4. Make a second diagonal stitch to make the cross. You can work a row of half cross stitches first, then work back on yourself to complete the stitches. All the top stitches should face the same way.

Stitching on aida  -making a diagonal stitch to make a cross

Stitching on evenweave

Instead of taking your needle diagonally across a single aida block, take your needle diagonally across two evenweave threads, creating a half cross stitch as before.

Stitching on evenweave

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Starting a thread

Away waste knot

1. Knot one end of your thread and take it down through the front of your fabric, 2cm from your starting point.

2. Bring it back up to the front of the fabric to make your first stitch.

3. Begin stitching your design, making sure you stitch over your starting thread with each stitch.

4. Once you’re happy that your starting thread is secure, snip off the knot.

5. To secure your thread when you’ve finished stitching, weave it through the back of your stitches.

Away waste knot

Loop knot

1. Working in two strands makes a loop knot the neatest method.

2. Cut a single length of thread, twice as long as normal. Fold in half to create a loop at one end.

3. Thread your needle with the two tail ends.

4. Bring your needle up to the front of your fabric, leaving a small loop of thread on the reverse.

5. Make a half cross stitch, passing your needle through the loop on the reverse, as shown.

6. Pull all the way to secure the thread then continue with your stitching. 

Loop knot


These stitches are great for adding a bit more detail to your work. Fractionals are charted either as two symbols opposite one another in a square, or as a symbol opposite an empty space.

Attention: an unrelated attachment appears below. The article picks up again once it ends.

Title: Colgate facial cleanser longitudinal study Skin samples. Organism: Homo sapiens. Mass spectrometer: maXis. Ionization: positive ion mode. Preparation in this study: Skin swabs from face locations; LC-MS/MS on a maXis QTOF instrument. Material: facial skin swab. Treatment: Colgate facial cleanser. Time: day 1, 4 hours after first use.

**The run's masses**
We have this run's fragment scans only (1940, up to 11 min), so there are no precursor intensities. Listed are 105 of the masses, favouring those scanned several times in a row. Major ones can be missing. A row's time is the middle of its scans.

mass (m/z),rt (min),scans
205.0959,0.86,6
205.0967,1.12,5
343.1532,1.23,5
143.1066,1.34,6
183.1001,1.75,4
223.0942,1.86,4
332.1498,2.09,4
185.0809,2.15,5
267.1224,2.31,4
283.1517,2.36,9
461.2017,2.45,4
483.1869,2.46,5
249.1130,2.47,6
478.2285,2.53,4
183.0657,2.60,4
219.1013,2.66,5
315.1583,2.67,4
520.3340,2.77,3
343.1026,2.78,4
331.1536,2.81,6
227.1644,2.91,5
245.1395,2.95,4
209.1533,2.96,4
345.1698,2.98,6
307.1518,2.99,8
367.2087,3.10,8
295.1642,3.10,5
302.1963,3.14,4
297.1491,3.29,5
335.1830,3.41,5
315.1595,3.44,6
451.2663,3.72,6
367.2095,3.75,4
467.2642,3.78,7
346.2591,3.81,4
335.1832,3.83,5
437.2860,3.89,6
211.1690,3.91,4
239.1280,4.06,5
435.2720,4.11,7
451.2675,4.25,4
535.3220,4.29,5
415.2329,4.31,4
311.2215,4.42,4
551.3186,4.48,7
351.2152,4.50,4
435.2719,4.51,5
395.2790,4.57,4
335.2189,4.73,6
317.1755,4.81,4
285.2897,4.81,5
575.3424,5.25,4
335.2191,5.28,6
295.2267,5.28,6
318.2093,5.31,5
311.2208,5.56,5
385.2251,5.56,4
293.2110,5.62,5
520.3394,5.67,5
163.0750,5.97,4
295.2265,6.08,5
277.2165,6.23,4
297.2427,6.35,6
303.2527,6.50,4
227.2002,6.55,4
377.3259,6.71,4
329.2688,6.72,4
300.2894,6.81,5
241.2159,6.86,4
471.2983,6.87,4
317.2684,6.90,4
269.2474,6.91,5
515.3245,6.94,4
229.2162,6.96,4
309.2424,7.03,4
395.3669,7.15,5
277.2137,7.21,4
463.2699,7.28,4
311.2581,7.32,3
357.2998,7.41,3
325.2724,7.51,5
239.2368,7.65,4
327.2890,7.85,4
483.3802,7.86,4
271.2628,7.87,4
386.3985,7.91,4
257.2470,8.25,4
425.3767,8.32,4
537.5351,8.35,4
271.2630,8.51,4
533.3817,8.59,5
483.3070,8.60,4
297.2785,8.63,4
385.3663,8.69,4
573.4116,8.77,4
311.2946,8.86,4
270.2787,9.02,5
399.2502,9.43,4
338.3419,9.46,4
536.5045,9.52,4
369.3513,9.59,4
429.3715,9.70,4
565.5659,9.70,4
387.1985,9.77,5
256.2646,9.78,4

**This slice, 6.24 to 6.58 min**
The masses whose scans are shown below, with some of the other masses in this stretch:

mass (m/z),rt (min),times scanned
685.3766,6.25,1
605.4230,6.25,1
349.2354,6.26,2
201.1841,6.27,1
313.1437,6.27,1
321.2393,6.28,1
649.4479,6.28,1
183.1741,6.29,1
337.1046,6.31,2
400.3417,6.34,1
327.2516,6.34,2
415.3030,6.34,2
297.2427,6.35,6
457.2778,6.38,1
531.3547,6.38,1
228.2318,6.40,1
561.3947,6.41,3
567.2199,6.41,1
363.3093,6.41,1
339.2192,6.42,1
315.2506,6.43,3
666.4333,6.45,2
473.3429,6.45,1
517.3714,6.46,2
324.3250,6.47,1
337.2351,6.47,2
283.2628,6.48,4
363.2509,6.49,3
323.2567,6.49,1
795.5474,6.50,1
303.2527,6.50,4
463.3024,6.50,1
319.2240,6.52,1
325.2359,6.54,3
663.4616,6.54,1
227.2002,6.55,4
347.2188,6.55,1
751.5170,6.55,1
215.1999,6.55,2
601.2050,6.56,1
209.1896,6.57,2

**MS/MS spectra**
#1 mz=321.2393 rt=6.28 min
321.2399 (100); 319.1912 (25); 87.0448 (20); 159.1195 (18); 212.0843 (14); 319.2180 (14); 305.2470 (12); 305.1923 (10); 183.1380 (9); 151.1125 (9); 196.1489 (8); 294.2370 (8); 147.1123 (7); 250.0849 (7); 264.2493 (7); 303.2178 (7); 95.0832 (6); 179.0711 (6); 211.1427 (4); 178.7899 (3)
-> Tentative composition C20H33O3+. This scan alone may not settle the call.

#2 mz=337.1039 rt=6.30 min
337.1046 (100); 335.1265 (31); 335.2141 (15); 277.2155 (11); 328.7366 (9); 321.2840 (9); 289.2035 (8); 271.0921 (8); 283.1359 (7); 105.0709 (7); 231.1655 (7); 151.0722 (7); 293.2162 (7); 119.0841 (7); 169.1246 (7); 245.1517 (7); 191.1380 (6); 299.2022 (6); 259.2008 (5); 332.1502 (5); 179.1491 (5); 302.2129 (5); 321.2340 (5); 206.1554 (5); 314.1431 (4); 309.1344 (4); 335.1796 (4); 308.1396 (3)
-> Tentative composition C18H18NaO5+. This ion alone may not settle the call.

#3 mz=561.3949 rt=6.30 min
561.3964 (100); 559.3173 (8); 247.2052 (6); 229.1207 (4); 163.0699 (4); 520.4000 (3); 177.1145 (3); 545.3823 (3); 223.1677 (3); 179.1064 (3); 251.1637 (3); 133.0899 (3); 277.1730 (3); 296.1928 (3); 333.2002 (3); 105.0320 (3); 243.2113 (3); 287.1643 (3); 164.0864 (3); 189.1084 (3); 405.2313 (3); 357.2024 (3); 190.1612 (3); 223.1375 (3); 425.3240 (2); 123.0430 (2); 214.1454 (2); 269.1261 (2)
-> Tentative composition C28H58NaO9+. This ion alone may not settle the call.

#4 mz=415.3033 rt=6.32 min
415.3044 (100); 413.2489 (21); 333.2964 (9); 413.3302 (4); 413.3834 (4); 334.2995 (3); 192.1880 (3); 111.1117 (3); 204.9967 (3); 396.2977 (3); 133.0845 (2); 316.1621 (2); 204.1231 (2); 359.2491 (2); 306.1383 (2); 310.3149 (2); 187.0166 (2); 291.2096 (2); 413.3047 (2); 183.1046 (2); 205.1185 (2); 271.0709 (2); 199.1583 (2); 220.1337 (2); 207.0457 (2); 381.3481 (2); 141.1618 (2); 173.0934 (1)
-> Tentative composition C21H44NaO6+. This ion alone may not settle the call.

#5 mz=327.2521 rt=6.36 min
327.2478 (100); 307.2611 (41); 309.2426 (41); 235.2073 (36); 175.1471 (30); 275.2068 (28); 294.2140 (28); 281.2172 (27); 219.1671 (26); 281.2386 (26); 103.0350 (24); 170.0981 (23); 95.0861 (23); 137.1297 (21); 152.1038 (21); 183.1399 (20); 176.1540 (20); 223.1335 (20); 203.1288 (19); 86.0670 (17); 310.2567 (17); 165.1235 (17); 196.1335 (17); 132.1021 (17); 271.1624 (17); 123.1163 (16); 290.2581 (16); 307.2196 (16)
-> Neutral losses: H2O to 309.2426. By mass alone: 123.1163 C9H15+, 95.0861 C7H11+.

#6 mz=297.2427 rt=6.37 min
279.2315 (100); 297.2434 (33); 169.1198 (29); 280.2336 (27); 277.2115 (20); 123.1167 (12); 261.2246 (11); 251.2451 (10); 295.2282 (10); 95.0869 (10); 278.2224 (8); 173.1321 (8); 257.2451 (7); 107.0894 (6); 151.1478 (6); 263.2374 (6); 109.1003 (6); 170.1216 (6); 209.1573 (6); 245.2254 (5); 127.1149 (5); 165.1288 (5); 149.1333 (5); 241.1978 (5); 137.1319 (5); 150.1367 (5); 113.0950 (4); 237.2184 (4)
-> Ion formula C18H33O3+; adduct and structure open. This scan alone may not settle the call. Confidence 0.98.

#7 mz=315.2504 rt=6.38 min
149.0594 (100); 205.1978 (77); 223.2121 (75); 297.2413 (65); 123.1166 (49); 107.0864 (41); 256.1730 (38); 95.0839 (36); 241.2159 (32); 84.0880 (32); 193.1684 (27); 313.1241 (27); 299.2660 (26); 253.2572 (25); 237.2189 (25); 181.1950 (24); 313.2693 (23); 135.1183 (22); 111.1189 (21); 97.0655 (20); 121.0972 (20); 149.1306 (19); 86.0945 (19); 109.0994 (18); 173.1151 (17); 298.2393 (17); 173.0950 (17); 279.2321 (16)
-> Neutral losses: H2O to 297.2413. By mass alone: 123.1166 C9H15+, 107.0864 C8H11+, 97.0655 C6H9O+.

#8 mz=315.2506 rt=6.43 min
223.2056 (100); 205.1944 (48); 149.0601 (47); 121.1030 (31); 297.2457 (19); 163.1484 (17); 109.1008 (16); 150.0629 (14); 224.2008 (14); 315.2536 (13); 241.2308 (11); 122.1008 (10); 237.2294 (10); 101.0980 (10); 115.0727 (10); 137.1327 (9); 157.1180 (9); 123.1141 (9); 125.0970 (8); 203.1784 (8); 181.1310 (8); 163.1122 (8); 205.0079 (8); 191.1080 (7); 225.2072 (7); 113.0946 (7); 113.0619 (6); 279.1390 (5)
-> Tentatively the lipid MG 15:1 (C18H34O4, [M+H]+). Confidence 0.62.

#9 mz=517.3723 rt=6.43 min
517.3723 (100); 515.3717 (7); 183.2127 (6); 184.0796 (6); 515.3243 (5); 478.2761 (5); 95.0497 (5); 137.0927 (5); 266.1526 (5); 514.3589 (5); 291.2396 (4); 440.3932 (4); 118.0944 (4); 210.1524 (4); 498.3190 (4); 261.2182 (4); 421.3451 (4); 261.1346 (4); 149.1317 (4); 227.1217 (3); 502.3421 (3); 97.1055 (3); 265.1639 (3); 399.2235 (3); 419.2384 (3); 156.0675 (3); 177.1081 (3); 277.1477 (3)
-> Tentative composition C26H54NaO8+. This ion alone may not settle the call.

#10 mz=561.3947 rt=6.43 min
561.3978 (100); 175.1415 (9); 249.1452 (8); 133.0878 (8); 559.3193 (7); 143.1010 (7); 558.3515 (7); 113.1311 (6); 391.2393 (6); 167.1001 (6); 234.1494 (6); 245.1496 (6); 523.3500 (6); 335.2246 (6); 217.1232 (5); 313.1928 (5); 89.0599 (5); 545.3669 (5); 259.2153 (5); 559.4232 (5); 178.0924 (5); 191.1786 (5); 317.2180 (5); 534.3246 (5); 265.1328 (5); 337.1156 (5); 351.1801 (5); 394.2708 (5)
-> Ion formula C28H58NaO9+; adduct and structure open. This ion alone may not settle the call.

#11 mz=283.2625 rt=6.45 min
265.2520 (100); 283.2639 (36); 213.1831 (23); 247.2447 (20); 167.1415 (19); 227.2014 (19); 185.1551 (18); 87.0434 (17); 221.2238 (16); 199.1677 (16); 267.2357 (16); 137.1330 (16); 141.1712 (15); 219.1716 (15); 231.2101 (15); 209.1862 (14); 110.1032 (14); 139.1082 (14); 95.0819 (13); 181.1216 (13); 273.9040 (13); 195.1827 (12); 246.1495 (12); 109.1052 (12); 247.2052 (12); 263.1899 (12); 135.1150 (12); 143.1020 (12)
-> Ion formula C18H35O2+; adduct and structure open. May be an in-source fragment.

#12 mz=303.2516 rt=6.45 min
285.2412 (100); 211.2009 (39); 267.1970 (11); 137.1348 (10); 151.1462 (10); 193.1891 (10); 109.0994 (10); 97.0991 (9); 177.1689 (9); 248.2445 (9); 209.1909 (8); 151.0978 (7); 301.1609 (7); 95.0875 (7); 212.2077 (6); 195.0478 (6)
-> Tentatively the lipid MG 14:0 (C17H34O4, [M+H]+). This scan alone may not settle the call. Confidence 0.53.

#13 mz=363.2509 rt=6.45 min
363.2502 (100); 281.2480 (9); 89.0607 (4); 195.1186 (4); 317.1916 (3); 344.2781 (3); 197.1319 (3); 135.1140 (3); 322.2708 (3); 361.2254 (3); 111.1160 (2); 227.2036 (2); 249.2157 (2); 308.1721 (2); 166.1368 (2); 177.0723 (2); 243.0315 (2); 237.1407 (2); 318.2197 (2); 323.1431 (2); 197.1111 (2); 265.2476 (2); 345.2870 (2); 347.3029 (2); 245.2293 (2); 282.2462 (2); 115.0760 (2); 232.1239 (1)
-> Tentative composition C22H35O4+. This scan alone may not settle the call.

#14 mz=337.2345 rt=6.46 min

1. Start with a quarter stitch, working from one corner into the centre (with aida, you’ll need to pierce the fabric).

2. Make a quarter stitch in your second colour, coming up from the opposite corner and back down the centre.

3. Finish with a half cross stitch.

Fractional stitch

Adding backstitch outlines and details

1. Work your backstitch once you’ve finished the cross stitch.

2. To secure your thread, weave it through the back of your stitches, then bring your needle up to the surface.

Working a back stitch

3. Make each backstitch over one thread of fabric on aida and two threads if you work on evenweave. Follow the chart to see where to place each one.

Making a back stitch

French knots

Go dotty with this simple way to add neat knots to your designs

1. Bring your needle up at your starting point and wrap your thread once or twice around the needle. Use one strand for a small knot and two for a chunkier knot.

2. Hold your thread end firmly and take your needle down, ever so slightly away from where you came up.

3. Slide the twisted thread down the needle, so it rests on the fabric’s surface.

Adding French knots

4. Feed the needle gently through the fabric. Try to keep your thread as taut as possible to prevent the knot becoming loose.

5. Gently pull your thread through to tighten the knot, so that it sits neatly on the surface.

Keep practising your French knots until you are happy you have perfected the technique.

French knots

Now you’ve got to grips with the cross stitch basics, explore the Stitching blog where you'll find a growing library of stitching advice and inspiration to get stuck into!